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Walker groups worried

By Brian Rosenberg

Changes to several rooms in Walker Memorial have caused many student groups to fear that they will lose their spaces. They are worried about hostility from the Campus Activities Complex and expansion by the School of Humanities and Social Science.

The groups, particularly the humor magazine Voo Doo and the Special Effects Club, began to worry after a third floor darkroom was padlocked last November. The installation of a lock on the third floor showers and the renovation of room 201 also caused concern, according to Brian E. Bradley '89, a Voo Doo staff member.

Concerned groups banded together to form the Walker Memorial Committee, according to Bradley, who entered MIT as a member of the Class of 1976. "People were disturbed by things they were seeing [in Walker]," he said.

The committee has members from several organizations, but most will not admit their membership out of "fear of reprisals from the CAC," said Bradley, who acts as a spokesman for the group. He added that "Voo Doo is willing to be open [about their membership] because we have nothing to lose" from conflict with the CAC.

Phillip J. Walsh, director of the CAC, said that groups in Walker had nothing to worry about. "[The idea of CAC reprisals] is one of the most ludicrous things I've ever heard. I don't have any authority to shift people in and out of student-assigned space."

Report recommended

converting Walker

The Walker committee believes the changes in Walker are part of a plan by the School of Humanities, particularly the Program in Theater Arts and Dance, to assume control of the building.

Committee members cite a 1988 report, "Accommodating the Performing Arts at MIT," as the basis for their suspicions. The report outlines four alternatives for giving the performing arts more space. The choices range from using only existing space to building a comprehensive theater and dance complex on campus.

The cheapest of these plans, involving no new construction, recommends converting either Morss Hall or the Walker gymnasium to a drama and dance theater. The report states, "The functional aspects of the program suggest that additional elements . . . also be located on the third floor of Walker." Ovadia R. Simha, director of planning, believes nothing is happening with the report or its recommendations. "To my knowledge, nothing has been done to implement that option [of converting the Walker gym to a theater]. . . . There is no commitment to converting space to humanities use."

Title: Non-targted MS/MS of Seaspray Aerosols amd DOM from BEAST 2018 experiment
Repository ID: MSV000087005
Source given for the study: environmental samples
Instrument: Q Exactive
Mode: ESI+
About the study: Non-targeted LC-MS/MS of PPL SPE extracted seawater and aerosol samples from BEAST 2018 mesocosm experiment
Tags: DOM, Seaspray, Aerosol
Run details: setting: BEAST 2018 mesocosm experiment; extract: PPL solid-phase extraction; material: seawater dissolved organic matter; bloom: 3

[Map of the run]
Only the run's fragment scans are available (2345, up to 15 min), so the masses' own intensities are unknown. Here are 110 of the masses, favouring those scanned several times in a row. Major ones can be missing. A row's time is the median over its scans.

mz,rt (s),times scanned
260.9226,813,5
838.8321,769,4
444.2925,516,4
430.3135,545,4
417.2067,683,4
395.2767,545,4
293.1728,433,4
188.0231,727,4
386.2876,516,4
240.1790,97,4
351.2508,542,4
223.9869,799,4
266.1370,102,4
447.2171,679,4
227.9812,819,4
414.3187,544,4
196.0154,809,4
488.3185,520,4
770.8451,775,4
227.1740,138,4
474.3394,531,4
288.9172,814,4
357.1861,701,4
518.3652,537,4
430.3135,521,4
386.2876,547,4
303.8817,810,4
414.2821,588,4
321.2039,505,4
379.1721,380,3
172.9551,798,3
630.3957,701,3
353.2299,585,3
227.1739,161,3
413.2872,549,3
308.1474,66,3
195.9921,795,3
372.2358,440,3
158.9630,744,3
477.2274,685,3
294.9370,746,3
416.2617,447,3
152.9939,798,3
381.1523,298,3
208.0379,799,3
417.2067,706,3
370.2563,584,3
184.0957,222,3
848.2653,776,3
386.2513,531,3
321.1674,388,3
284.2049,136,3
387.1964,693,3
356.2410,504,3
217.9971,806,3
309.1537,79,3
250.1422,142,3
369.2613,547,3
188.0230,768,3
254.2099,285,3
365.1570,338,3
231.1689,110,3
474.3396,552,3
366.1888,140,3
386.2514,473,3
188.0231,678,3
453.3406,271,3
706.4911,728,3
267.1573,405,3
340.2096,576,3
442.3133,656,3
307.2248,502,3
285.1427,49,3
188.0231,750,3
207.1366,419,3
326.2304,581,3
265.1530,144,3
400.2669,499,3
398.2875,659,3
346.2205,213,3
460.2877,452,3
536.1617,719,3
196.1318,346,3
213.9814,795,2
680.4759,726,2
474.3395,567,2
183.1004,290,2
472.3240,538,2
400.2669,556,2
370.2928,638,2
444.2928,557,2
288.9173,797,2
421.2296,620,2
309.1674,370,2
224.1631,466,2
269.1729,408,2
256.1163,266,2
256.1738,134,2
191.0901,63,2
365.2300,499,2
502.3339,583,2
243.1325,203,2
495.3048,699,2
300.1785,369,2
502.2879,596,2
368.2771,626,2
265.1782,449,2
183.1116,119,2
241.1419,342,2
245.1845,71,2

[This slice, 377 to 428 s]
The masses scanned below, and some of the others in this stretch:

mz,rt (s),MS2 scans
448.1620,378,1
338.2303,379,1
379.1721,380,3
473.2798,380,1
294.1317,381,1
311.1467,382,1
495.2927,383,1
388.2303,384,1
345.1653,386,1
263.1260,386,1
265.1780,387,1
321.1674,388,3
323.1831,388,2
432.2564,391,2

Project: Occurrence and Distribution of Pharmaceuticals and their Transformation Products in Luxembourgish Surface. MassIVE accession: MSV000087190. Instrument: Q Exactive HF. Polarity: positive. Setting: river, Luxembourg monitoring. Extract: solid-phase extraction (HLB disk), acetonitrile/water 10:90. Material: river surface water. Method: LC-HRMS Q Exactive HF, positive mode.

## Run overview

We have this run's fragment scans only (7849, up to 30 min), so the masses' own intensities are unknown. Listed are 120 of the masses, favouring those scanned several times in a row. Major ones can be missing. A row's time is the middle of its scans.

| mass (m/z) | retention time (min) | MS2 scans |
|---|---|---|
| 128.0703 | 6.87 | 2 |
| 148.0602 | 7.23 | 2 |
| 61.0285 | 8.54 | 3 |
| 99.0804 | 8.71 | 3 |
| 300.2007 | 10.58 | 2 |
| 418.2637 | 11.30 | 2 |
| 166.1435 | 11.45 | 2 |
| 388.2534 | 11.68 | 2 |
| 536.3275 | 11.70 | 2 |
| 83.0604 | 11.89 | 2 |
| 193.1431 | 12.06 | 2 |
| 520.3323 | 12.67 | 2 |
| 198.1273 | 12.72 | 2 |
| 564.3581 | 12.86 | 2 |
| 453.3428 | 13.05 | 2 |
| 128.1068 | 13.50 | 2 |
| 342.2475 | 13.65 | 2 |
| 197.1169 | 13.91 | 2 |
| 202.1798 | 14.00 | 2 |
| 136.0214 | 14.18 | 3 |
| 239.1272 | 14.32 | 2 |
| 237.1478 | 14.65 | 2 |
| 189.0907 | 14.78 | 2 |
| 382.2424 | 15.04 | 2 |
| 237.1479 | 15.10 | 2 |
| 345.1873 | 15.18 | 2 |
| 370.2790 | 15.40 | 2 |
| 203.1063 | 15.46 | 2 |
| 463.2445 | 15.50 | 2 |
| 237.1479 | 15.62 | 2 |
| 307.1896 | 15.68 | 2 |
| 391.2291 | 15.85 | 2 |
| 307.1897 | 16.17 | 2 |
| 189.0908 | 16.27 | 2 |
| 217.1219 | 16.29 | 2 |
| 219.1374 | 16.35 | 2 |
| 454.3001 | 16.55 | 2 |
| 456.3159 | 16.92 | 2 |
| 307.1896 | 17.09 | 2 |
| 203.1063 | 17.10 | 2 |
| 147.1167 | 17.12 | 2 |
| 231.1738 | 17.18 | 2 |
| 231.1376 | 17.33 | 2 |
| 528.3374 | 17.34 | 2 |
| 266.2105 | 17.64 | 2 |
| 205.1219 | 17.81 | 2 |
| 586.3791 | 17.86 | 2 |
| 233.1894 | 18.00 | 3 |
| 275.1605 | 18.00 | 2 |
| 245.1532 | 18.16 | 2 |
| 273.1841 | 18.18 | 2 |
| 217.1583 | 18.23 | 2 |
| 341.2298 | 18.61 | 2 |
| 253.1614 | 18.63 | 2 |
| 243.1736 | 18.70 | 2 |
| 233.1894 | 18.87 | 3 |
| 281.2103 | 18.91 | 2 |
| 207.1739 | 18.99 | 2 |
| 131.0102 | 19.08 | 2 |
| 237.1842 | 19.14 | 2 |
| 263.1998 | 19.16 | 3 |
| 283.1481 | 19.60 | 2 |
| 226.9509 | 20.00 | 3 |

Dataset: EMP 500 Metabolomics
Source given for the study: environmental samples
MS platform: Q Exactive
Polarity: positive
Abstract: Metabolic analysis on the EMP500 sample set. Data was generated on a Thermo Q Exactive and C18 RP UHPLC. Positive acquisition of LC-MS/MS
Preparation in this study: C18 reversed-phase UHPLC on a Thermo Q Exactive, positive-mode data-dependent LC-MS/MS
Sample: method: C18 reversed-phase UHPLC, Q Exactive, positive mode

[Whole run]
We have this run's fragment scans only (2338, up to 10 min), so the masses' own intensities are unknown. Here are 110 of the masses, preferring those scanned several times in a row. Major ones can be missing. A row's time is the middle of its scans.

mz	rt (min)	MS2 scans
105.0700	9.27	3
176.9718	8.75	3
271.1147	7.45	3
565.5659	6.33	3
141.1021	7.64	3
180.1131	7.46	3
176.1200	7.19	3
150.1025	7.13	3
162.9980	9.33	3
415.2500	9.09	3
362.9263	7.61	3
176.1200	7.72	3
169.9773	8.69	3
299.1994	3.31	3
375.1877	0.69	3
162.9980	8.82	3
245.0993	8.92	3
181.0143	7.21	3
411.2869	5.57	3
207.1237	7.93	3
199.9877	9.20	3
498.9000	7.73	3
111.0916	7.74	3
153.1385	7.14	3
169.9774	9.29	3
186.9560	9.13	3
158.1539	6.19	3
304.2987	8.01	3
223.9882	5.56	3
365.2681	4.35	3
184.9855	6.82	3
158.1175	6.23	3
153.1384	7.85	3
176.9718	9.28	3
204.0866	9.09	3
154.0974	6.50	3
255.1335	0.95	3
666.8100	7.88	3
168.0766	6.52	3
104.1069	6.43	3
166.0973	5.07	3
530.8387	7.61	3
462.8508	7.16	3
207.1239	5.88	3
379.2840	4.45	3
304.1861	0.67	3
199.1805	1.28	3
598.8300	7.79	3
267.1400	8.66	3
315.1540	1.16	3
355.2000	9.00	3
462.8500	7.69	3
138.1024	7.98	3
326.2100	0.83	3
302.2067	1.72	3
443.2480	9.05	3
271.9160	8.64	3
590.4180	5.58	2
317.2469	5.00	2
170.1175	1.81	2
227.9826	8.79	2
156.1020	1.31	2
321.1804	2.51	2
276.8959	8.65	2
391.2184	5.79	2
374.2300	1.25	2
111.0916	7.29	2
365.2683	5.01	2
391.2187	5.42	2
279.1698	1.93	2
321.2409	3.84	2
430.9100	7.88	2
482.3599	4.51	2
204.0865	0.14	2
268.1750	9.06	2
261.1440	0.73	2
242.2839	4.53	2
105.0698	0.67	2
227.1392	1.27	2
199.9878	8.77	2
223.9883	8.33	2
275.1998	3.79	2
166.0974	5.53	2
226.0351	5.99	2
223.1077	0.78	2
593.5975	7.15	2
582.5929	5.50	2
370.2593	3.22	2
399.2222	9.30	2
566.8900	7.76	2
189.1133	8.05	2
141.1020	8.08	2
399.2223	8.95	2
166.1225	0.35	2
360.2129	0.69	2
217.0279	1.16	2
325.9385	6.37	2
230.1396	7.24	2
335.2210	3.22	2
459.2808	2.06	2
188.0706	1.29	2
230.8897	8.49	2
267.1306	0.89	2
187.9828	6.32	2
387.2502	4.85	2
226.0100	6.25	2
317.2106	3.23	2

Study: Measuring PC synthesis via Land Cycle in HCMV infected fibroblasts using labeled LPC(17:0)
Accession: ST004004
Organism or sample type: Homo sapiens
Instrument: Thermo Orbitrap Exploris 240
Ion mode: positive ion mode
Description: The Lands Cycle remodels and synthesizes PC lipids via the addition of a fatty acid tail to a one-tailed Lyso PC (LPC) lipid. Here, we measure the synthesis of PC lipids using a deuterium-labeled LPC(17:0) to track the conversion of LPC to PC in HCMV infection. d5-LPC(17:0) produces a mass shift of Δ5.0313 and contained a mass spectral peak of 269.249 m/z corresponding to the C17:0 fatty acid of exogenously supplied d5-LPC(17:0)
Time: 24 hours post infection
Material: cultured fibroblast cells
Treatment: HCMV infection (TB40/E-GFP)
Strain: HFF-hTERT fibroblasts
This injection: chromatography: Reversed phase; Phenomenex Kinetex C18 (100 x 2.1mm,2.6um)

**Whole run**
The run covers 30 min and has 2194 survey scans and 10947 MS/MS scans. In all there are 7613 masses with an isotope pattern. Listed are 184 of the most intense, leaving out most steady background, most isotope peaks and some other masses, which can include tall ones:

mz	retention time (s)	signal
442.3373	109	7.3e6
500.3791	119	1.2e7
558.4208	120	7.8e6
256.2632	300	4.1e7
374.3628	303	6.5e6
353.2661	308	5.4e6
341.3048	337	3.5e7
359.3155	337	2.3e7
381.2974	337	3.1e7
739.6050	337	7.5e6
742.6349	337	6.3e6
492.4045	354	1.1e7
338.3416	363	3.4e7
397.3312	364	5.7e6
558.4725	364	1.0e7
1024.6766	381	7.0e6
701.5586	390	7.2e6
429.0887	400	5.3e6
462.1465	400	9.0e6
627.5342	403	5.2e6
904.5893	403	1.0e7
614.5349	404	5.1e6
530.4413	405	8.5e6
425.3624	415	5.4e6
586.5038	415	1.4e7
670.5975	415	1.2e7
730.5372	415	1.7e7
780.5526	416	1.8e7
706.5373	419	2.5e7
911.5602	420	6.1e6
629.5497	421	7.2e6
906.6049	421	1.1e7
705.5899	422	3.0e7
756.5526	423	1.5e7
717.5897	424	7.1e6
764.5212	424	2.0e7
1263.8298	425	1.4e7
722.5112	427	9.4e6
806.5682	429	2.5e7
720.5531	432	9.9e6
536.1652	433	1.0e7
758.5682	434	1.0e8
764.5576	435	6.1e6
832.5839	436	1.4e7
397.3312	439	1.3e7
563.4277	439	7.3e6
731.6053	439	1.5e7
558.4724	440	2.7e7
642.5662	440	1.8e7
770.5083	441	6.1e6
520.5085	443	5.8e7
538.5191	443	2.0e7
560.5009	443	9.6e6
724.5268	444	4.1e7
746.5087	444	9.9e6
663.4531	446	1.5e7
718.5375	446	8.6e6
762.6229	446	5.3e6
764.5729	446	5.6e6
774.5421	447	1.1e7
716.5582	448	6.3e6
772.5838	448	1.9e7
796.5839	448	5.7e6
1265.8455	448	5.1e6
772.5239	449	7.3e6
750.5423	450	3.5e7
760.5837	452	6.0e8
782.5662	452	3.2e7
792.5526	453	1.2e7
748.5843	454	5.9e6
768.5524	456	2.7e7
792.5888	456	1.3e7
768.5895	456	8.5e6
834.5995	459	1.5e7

"The report was completed before the Associate Provost for the Arts Ellen T. Harris was named, and she realizes that the best solution would be to try to build new facilities," he added.

Alan Brody, director of music and theater arts, also thought student fears were unfounded. "The creation of a performing arts space for the theater program has not moved forward. We have had nothing to do with non-performing arts groups in Walker, and we are certainly not looking at their space."

Bradley said he found it "rather hard to believe that there was no implementation" of the report's recommendations. "The renovation of the showers was described in the performing arts report. [The action there] just shows what's going on in the building with the SHSS and the CAC," he said.

Showers were a

"safety concern"

Locks were placed on the showers on the third floor of Walker during the summer, but not to displace any groups using the building, Walsh said. "We considered the showers a safety concern -- anyone could walk in off the street and take a shower," he said. "Now you have to reserve the showers like any other space. We had no complaints from users of the showers. We were actually thanked for our concern."

Walsh also explained the other changes. "[The darkroom] was locked up because the Department of Public Health said darkrooms could no longer ventilate directly into hallways. We had also seen electrical wiring tied off in sinks [during an annual safety office tour]."

The floor in room 201 was also redone because of safety concerns, Walsh said. The room is one of the few at MIT with a suspended wooden floor. This type of floor is necessary for dance classes because its "give" lessens the chance of injuries.

"Over the years, the floor had lost some of its give, so we replaced it. It's now safer to use," Walsh said.

Bradley expressed concern that the new floor demonstrated a greater commitment to dance than to student activities. "You don't spend $25,000 [Bradley's figure for the floor's cost] if you're not going to use the room for dance for a long time," he said. "Student use of the room is restricted now, because the room is scheduled through the theater and dance people."

"Walker 201 has been scheduled through theater and dance for at least six or seven years," Brody, the head of theater arts and dance, said. "It's certainly been since before [Ann F. Friedlaender PhD '64] became dean of the School of Humanities."

Shakespeare Ensemble,

Dramashop were affected

Bradley also saw evidence of the School of Humanities' expansion plans in the efforts of performing arts groups such as the Shakespeare Ensemble and Dramashop. "ASA granted two rooms in the basement of Walker to Shakespeare Ensemble over the summer, but then the doors were repainted to say `Theater Arts Costume Shop,' and a paid employee of the School of Humanities now works in those rooms," Bradley said.

Brody said the School of Humanities was helping these student activities. "The claim that we're taking over Shakespeare Ensemble and Dramashop is nonsense," he said.